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September 20, 2009
Rivals.com experts: What we learned in Week 3
Each Sunday, our staff of college football experts will offer thoughts on things they learned over the weekend.
The SEC West will be the most interesting division race in football. Alabama, Ole Miss and LSU were ranked in the top 11 of the preseason AP poll, without another SEC West team in sight. The division race won't be that simple. Judging by Saturday's games, Auburn and Arkansas aren't going to go quietly. Heck, even Mississippi State is 2-1 after beating Vanderbilt. Auburn is the quietest 3-0 team in the country, and the wins are as legitimate as anyone's first three wins. Gus Malzahn has remade the Auburn offense, which has averaged 42.3 points per game; the defense sealed Saturday's victory over West Virginia with four fourth-quarter interceptions. Arkansas' Ryan Mallett didn't beat Georgia, but he sure looked like one of the top quarterbacks in the SEC, passing for 408 yards and five touchdowns in a shootout with the Bulldogs. Alabama, Ole Miss and LSU have national title aspirations, but winning the division won't be easy.
Cincinnati and Pittsburgh are the clear favorites in the Big East. This is another spot where the preseason rankings need to be re-evaluated. Cincinnati, Pittsburgh, West Virginia, USF and Rutgers were picked as Big East favorites by various preseason prognosticators. That field has been narrowed to the Bearcats and the Panthers. Cincinnati's defense answered the call by holding Jacquizz Rodgers to 73 yards and Oregon State to 2.9 yards per carry in a 28-18 victory on the road over the Beavers. Tony Pike was phenomenal, with 332 passing yards and two touchdowns. Pitt avoided any sort of letdown by beating Navy 27-14. The Panthers are starting to look like they can win with the backfield duo of QB Bill Stull and RB Dion Lewis. Other teams are pulling their weight - Connecticut had an encouraging road win over Baylor with its backup quarterback, Syracuse beat Northwestern and Louisville was respectable in a loss at Kentucky - but the league race is looking as if it will come down to a Dec. 5 game between Cincinnati and Pittsburgh.
Best might be the best. California RB Jahvid Best has emerged as the leader in the Heisman race one quarter of the way into the season. While Florida QB Tim Tebow, Texas QB Colt McCoy and BYU QB Max Hall had rather pedestrian performances Saturday, Best exceeded 100 yards rushing for the third consecutive game and scored five touchdowns. And that wasn't just a matter of padding statistics. California needed everything it got from Best in a 35-21 victory over Minnesota. Best now has 412 rushing yards and eight touchdowns for the 3-0 Golden Bears. The trophy may be his to lose if he has strong showings in the Bears' next two games against Oregon and USC.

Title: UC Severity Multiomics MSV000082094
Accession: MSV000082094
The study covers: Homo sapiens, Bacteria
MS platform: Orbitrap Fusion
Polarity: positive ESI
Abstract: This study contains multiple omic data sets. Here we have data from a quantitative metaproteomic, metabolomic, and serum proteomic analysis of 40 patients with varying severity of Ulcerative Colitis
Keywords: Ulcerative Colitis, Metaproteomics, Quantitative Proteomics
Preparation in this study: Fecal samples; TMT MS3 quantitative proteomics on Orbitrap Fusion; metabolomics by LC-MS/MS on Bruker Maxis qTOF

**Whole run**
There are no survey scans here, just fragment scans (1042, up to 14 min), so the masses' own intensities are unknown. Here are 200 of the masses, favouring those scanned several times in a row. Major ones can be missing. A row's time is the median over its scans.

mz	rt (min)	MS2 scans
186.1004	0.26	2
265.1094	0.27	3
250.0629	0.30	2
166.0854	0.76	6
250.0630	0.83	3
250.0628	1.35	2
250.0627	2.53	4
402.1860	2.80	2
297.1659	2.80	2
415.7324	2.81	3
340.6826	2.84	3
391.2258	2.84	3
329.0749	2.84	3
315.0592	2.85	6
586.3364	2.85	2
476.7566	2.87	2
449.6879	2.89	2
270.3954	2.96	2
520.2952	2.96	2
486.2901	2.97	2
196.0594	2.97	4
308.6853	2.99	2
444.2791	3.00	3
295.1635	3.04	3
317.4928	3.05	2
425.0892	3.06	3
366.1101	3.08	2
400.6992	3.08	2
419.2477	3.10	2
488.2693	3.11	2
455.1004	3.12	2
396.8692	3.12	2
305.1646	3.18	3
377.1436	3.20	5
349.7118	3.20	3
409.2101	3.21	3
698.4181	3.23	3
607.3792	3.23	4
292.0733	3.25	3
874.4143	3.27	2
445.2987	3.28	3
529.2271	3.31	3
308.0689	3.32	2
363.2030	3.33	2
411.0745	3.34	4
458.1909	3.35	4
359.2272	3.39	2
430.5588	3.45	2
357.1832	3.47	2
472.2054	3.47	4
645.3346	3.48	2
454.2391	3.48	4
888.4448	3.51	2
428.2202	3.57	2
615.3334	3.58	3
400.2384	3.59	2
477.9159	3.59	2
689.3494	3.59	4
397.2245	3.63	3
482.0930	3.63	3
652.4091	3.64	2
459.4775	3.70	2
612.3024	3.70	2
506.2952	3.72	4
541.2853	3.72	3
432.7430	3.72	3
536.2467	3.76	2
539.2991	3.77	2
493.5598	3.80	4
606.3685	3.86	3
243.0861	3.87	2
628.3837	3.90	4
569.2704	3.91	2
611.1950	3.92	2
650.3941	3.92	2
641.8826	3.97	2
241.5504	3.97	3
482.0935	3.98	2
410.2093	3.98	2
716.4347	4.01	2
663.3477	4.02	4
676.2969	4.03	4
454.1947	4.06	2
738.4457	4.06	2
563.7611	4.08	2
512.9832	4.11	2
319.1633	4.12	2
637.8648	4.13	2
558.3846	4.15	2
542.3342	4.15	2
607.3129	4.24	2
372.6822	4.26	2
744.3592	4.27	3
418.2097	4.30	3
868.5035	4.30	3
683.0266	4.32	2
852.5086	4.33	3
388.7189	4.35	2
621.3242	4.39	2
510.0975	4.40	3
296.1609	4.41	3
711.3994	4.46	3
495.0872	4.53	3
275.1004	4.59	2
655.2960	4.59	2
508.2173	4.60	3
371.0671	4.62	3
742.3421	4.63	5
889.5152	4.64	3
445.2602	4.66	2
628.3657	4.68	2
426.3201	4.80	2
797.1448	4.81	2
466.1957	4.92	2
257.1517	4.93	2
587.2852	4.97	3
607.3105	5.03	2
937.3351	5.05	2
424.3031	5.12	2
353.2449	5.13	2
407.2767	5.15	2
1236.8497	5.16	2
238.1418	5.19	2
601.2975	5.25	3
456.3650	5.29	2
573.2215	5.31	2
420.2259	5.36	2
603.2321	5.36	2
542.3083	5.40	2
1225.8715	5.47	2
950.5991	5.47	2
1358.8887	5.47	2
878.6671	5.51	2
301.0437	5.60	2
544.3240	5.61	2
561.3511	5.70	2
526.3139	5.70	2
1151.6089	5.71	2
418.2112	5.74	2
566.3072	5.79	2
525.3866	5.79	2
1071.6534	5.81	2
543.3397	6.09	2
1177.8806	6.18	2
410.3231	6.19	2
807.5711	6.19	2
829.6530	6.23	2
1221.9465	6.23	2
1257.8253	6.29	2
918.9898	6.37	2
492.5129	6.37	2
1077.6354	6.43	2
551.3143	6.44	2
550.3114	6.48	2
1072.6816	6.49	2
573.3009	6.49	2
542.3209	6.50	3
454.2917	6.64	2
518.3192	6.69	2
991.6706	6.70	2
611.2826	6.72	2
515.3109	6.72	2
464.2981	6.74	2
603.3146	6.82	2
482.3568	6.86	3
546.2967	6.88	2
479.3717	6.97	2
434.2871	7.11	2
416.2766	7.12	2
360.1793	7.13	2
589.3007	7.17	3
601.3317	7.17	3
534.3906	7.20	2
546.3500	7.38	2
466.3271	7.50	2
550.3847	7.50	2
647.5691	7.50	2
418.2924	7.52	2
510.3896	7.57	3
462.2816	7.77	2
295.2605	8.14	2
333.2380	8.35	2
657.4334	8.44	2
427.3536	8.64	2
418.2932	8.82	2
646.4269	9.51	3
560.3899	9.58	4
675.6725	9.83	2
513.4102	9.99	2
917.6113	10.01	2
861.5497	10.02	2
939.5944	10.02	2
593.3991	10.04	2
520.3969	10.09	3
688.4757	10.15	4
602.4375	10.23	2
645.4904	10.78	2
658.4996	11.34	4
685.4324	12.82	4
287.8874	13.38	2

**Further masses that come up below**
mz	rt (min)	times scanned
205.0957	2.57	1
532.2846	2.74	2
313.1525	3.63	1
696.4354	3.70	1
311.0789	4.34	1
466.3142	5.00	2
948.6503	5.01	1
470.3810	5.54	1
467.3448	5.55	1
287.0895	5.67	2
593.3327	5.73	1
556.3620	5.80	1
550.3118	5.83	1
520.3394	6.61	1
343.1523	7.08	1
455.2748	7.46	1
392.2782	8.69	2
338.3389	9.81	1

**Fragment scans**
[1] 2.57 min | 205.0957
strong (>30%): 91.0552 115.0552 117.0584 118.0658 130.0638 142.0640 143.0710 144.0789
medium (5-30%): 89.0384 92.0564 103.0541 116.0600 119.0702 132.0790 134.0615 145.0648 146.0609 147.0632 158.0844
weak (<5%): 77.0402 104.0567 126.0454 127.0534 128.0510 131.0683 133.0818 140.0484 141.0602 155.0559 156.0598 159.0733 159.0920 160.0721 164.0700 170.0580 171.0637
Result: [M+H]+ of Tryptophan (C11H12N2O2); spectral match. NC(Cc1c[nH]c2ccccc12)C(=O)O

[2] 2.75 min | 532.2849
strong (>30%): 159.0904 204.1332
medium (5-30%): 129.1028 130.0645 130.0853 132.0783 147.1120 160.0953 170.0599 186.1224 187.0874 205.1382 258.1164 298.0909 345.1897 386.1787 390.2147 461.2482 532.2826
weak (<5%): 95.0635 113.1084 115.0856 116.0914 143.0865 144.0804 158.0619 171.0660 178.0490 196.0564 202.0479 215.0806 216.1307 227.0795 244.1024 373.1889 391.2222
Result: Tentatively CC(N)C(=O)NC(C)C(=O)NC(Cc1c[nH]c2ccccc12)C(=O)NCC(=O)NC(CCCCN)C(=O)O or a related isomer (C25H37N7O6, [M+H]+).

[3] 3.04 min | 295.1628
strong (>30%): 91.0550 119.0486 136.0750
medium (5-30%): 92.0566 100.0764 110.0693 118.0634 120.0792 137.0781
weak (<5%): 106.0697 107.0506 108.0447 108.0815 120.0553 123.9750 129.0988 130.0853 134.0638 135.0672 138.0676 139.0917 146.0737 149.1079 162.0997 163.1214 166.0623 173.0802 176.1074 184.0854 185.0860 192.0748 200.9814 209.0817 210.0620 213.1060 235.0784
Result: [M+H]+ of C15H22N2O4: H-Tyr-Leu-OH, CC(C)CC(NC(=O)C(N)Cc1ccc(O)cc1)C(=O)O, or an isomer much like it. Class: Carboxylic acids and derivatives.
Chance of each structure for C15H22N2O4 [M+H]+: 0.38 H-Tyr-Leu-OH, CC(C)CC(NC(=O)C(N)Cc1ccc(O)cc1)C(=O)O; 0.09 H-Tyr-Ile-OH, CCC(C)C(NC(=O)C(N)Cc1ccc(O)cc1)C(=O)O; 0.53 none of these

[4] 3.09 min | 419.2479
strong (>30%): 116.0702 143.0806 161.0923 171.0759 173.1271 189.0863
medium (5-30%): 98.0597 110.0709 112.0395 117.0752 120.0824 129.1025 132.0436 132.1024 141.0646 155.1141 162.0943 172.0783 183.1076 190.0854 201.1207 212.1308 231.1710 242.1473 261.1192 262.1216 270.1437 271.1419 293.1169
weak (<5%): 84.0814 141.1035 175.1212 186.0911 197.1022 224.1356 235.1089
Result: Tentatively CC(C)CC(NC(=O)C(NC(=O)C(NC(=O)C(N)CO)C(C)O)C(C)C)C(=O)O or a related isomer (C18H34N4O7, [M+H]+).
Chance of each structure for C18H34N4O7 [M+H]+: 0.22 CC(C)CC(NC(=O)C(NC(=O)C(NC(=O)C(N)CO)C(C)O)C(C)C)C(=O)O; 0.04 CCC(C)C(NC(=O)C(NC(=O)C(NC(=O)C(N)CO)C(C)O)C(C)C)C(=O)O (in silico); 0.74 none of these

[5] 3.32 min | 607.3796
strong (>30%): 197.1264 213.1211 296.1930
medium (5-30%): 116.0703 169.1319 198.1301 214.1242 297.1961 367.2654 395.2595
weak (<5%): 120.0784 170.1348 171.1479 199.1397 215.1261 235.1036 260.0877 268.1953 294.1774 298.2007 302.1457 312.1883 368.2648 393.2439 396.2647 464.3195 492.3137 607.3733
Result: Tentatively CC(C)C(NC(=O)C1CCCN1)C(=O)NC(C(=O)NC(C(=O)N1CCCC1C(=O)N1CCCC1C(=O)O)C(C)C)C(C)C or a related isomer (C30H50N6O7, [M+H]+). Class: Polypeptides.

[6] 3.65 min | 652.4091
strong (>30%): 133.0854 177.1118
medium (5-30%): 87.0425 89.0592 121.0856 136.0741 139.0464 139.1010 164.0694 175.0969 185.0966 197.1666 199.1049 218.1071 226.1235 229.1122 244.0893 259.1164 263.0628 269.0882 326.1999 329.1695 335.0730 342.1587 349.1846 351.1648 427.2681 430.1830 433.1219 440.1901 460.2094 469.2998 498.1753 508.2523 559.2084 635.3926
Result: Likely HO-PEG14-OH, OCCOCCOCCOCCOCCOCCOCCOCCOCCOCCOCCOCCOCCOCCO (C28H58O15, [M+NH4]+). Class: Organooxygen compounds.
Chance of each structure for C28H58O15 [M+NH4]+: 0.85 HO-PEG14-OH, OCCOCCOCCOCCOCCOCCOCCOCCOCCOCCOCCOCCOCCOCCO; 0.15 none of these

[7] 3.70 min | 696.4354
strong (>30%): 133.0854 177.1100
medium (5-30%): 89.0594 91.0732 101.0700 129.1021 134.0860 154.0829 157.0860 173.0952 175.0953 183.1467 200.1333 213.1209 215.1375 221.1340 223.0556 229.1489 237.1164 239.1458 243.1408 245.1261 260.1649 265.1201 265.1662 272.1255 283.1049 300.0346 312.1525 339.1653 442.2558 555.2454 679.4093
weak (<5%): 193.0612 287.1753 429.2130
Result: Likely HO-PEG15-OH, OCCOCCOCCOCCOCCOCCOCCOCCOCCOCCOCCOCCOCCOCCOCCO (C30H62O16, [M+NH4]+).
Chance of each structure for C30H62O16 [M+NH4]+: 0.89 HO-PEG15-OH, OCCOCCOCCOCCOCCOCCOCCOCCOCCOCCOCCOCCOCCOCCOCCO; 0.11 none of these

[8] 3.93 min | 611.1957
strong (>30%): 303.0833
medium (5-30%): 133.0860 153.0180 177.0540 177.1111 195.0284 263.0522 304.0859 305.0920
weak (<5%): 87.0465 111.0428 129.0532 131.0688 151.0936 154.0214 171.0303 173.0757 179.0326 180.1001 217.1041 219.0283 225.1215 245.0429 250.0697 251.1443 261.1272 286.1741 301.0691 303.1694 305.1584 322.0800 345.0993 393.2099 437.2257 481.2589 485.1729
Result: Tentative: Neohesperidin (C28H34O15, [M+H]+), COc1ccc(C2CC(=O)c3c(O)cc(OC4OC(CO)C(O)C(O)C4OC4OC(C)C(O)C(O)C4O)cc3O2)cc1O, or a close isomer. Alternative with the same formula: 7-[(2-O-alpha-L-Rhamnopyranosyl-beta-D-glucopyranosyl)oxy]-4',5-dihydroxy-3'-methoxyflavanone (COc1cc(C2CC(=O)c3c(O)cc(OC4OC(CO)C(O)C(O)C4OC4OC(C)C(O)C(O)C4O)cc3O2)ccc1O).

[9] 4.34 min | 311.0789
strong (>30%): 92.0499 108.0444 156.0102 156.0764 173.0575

Arkansas needs a defense. QB Ryan Mallett makes Arkansas dangerous, but the Razorbacks won't be a factor in the SEC West race unless their defense makes dramatic improvement quickly. Mallett arrived in Fayetteville with the reputation as a strong-armed passer. He demonstrated that against Georgia by passing for 408 yards and five touchdowns. Three of his scoring tosses covered at least 30 yards. But Mallett's brilliance wasn't nearly enough to compensate for Arkansas' porous defense, which allowed 530 yards in a 52-41 loss. Mallett's passing will ensure the Razorbacks will post some wins. But the defense doesn't figure to be good enough for the Razorbacks to be serious challengers in the division.
USC's passing attack needs work. USC's run of seven consecutive Pac-10 titles will end unless the Trojans develop a better passing game. USC is averaging 194.3 passing yards per game, with two touchdowns and two interceptions. The Trojans' longest pass play is just 44 yards. The second-leading receiver is FB Stanley Havili. Redshirt freshman QB Aaron Corp started in USC's stunning 16-13 loss at Washington, as true freshman Matt Barkley was out with a shoulder injury. But it likely wouldn't have mattered who was under center against Washington. This is a conservative USC offense that is trying to win with the ground game as the young quarterbacks mature. But that won't be good enough to get USC another league title this season.